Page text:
The Truth About Ed and Lorraine Warren

Incidentally, his real name was Edward Warren Miney, so at the turnstile the thing getting ‘ghosted’ is realityThis article concerns a five-year-old boy who alleged to be haunted by the apparition of the landlady in his childhood homeAs to what really happened, no rational person knows, and Ed has moved onto the grand finaleHe said that the figure was translucent and wearing some sort of shroudPerhaps her unfinished business was to collect the rentIn any case, this event was the catalyst for burgeoning greatness, Ed decidedAccording to Adam Hunter in his expose of the Warrens in Mental Floss, the previous would learn to see dead people, including a deceased, prophetic aunt; would rise to become a champion to the demonically oppressed, obsessed, and possessed, and an ally of mostly unidentified priests everywhere. Roman Catholic traditionalist Bishop Robert McKenna, weakened to the point of serious health issues, loved Ed so much he was driven to retire.  According to author Ray Garton, Ed was the guy “crazy people” came toThis article will take a brief glimpse at Ed Warren’s memoir, and then segue into unbridled candor about his paranormal research, or lack thereof.  

As a gifted sixteen-year-old, Ed Warren secured employment for himself as an usher at a Connecticut movie theater.  He ultimately crossed paths with a ticket holder who likewise asserted to be the survivor of an unprovable haunting—this, and she upped the ante by saying that she began to have visions of an Arbor Day sapling after it reached maturityWhen a usable, anonymous nun quizzed her as to whether, or not she was seeing the future, this young movie goer responded by saying “YesI guess I am.”  Enter Ed Warren’s future spouse, and self-described trance medium, care bear of 50 years, Lorraine RitaDating began, courtship, yesSoon though, Ed was imposed to enlist in the navy where he began to fight during World War II.  Four months later, his ship sank from beneath him in the North Atlantic, and the seventeen-year-old returned home on a 30-day survivor’s leaveLorraine was expecting him, and Ed got bound in the bonds of matrimonyFollowing Japan’s surrender, the solid couple was in need of money, so they supported themselves for five years as landscape artists, but they were illustrators with a twistLike everyone else, Ed would find haunted houses listed in the newspaper, and the two would go thereThey would render a sketch of the property, and then waylay the owner—their drawing in exchange for information about the residence.  If the yarn met the Warrens’ seal of approval, they would produce a painting, and sell the artwork laterWhether the “crazy people” got a percentage is unknown, and by her own admission, Lorraine was wary of their patrons whom she regarded as attention seekers, and Pinocchio’s cousinsRegardless of her innate abilities as a clairvoyant, she contended to be mired to her kneecaps in skepticism.  She said it was the continuity of the accounts from diverse individuals that made her a believer.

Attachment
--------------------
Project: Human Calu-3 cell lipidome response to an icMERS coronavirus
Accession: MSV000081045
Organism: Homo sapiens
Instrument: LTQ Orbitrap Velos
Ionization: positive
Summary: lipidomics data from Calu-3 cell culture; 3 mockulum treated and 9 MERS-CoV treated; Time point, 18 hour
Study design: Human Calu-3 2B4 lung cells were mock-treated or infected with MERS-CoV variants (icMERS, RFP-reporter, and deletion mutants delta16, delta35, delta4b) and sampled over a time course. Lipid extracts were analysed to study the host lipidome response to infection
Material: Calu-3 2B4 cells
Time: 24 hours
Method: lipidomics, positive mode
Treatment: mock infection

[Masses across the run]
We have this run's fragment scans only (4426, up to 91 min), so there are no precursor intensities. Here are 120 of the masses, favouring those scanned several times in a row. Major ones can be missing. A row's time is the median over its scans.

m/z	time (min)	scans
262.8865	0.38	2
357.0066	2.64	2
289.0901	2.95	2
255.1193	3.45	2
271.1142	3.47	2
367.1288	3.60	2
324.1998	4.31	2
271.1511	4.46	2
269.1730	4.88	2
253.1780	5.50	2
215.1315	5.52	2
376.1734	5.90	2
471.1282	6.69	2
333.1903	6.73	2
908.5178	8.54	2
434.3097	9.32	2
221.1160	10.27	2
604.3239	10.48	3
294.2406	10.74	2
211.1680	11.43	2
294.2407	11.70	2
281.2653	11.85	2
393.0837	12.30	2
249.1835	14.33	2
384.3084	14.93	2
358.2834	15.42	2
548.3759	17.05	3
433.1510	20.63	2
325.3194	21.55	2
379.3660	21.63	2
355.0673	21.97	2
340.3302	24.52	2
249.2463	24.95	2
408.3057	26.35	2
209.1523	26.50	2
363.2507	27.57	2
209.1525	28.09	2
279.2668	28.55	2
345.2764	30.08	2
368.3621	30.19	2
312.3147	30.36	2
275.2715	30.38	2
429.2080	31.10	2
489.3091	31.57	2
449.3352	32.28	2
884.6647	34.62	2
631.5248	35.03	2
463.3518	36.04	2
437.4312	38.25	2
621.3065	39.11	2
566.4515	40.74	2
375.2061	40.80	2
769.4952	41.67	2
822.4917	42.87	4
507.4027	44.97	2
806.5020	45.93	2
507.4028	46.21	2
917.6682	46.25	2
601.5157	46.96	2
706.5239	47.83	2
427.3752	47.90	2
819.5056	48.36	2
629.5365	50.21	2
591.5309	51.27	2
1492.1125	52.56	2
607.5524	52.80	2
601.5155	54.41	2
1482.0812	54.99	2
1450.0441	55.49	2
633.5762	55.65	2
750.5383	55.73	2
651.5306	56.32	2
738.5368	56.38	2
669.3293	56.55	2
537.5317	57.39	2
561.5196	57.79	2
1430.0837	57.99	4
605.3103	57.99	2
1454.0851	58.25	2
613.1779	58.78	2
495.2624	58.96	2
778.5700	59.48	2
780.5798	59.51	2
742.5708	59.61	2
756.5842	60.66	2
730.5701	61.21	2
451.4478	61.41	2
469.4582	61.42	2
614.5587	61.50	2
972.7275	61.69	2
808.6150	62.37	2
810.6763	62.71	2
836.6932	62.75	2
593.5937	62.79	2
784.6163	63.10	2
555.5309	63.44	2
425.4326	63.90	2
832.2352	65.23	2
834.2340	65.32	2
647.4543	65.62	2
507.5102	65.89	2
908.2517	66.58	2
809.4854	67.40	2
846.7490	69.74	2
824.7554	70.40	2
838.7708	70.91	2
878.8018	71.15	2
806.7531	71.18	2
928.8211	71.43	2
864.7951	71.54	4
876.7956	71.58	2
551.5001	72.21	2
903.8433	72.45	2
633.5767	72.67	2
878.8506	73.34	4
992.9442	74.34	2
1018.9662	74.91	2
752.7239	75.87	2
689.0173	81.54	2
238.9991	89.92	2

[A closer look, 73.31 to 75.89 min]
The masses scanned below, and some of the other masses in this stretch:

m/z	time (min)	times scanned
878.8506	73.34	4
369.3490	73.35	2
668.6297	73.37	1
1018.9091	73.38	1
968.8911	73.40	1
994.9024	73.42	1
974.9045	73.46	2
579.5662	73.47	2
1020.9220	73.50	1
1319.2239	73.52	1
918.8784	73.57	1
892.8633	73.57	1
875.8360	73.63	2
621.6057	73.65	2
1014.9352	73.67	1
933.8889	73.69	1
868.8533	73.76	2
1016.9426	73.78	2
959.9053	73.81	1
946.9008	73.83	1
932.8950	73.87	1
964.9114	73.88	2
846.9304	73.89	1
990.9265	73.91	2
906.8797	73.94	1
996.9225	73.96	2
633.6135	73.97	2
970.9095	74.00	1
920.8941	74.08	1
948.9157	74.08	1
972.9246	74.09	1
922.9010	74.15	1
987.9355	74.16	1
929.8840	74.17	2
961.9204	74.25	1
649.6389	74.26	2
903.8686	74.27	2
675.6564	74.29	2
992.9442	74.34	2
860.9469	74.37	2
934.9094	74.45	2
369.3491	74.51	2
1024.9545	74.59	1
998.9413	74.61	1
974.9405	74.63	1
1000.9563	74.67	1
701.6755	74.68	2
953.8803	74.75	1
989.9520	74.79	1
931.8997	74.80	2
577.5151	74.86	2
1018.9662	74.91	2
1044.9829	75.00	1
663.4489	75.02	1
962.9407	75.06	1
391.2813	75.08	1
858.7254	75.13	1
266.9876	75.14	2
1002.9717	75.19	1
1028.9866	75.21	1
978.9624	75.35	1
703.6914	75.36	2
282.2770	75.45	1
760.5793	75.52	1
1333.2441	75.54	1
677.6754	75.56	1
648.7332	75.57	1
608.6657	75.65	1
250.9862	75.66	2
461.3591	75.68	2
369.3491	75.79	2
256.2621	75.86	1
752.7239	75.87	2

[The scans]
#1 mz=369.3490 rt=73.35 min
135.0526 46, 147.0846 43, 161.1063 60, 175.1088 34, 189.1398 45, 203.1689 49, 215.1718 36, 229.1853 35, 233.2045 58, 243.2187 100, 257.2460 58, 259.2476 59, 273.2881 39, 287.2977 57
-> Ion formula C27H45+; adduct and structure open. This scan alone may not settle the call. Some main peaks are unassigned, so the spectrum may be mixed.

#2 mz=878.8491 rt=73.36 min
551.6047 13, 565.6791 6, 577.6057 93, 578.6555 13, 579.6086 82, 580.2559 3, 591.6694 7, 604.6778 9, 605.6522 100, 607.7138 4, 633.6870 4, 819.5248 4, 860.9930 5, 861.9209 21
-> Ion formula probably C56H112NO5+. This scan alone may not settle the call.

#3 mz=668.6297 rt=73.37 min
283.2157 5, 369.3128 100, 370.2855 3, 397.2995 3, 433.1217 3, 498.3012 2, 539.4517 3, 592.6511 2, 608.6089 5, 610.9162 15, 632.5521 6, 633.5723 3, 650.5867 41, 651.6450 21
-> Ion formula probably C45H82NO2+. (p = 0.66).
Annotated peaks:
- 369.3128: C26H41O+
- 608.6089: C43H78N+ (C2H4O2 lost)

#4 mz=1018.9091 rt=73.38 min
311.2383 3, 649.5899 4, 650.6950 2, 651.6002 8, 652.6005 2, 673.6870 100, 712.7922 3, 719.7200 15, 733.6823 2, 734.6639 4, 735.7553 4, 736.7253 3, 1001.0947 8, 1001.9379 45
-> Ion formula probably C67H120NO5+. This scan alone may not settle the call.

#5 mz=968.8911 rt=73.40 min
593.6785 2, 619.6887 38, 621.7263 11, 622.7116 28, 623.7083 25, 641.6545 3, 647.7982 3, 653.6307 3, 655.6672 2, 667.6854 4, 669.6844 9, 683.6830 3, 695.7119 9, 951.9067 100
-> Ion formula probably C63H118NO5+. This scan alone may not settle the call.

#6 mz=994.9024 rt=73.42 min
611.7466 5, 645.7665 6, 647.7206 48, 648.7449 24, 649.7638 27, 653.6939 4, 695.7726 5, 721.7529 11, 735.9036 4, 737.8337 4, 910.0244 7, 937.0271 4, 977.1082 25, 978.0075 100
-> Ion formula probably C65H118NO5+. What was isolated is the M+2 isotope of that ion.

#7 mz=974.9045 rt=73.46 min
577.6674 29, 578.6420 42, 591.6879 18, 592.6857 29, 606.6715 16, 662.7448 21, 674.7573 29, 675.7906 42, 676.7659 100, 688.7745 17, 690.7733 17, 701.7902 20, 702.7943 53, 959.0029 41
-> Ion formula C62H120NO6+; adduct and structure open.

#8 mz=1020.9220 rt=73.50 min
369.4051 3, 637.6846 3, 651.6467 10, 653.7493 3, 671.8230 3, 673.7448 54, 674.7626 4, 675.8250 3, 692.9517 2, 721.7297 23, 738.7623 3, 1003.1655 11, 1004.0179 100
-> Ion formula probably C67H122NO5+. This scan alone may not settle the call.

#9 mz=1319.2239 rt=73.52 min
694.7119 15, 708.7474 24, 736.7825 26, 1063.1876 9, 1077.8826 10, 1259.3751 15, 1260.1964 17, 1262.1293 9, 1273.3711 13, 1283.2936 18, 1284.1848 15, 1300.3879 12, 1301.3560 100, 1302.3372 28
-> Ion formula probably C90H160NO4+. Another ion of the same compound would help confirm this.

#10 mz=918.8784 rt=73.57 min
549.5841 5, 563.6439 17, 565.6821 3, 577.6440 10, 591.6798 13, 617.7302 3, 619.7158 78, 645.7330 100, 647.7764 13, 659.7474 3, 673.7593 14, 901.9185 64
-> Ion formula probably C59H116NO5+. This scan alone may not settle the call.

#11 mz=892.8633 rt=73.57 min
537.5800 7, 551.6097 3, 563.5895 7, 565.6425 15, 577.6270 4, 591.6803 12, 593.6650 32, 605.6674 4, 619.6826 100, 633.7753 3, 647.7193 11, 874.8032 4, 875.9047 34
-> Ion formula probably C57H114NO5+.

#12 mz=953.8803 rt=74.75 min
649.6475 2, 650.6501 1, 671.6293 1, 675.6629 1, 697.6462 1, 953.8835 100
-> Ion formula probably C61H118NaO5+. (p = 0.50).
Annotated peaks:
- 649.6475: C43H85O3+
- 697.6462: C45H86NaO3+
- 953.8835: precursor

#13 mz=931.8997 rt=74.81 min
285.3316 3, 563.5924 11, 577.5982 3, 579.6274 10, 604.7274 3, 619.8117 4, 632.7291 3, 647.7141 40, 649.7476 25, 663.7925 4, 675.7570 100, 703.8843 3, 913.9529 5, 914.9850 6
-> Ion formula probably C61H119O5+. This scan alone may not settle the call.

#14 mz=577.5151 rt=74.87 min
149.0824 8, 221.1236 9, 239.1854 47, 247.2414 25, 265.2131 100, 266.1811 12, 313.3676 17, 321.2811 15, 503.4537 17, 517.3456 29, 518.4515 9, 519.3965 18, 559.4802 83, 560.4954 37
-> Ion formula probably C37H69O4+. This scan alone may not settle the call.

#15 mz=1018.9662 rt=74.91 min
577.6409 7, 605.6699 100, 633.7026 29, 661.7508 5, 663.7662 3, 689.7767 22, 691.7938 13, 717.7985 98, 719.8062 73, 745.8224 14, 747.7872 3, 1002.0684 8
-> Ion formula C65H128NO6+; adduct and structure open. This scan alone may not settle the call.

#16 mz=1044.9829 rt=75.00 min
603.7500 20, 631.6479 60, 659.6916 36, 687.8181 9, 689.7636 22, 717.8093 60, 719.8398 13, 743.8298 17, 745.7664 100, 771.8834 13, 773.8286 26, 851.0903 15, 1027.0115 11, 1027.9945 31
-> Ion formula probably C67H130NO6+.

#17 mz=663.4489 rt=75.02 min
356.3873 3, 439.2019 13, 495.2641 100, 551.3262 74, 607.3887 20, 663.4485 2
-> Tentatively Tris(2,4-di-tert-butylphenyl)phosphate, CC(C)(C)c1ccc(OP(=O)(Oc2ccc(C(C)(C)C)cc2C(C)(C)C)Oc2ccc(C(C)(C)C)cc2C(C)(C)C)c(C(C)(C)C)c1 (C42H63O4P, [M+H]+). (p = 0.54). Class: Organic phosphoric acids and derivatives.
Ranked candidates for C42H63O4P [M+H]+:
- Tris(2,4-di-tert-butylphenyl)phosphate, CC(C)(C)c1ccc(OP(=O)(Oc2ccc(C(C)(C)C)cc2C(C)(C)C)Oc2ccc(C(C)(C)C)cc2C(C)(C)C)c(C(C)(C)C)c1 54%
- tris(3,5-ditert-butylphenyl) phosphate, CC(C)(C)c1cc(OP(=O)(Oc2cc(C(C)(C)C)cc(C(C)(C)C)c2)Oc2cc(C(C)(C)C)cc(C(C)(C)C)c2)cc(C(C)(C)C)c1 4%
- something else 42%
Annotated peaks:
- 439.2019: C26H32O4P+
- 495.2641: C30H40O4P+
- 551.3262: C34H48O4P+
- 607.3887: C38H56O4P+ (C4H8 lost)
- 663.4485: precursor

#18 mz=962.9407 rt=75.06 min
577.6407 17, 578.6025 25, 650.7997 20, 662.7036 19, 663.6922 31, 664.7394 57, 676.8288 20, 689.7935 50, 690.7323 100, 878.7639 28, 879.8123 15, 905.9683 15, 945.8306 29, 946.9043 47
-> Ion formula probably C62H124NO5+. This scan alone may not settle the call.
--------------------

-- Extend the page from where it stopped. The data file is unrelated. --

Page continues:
Demonologists, chroniclers of the unexplained with fifteen books, or more; the paranormal McMillan & Wife with over 10,000 cases; diviners, and screenplay crafts personsyou supply the term, the Warrens did it all, and the investigations were done gratisEverything else was not done gratisFancying themselves educators, the couple founded the NSPR in 1962It was not long after that they opened The Occult Museum in their home in Monroe ConnecticutThey began to take on larger, more controversial cases—the Enfield Poltergeist; the Snedeker House; the Amityville HorrorIn 2013, their exploits were brought to the big screen in a trail of hogwash in Director James Wan’s supernatural thriller The Conjuring.  Ed departed from us on August 23, 2006, and Lorraine followed thirteen years later.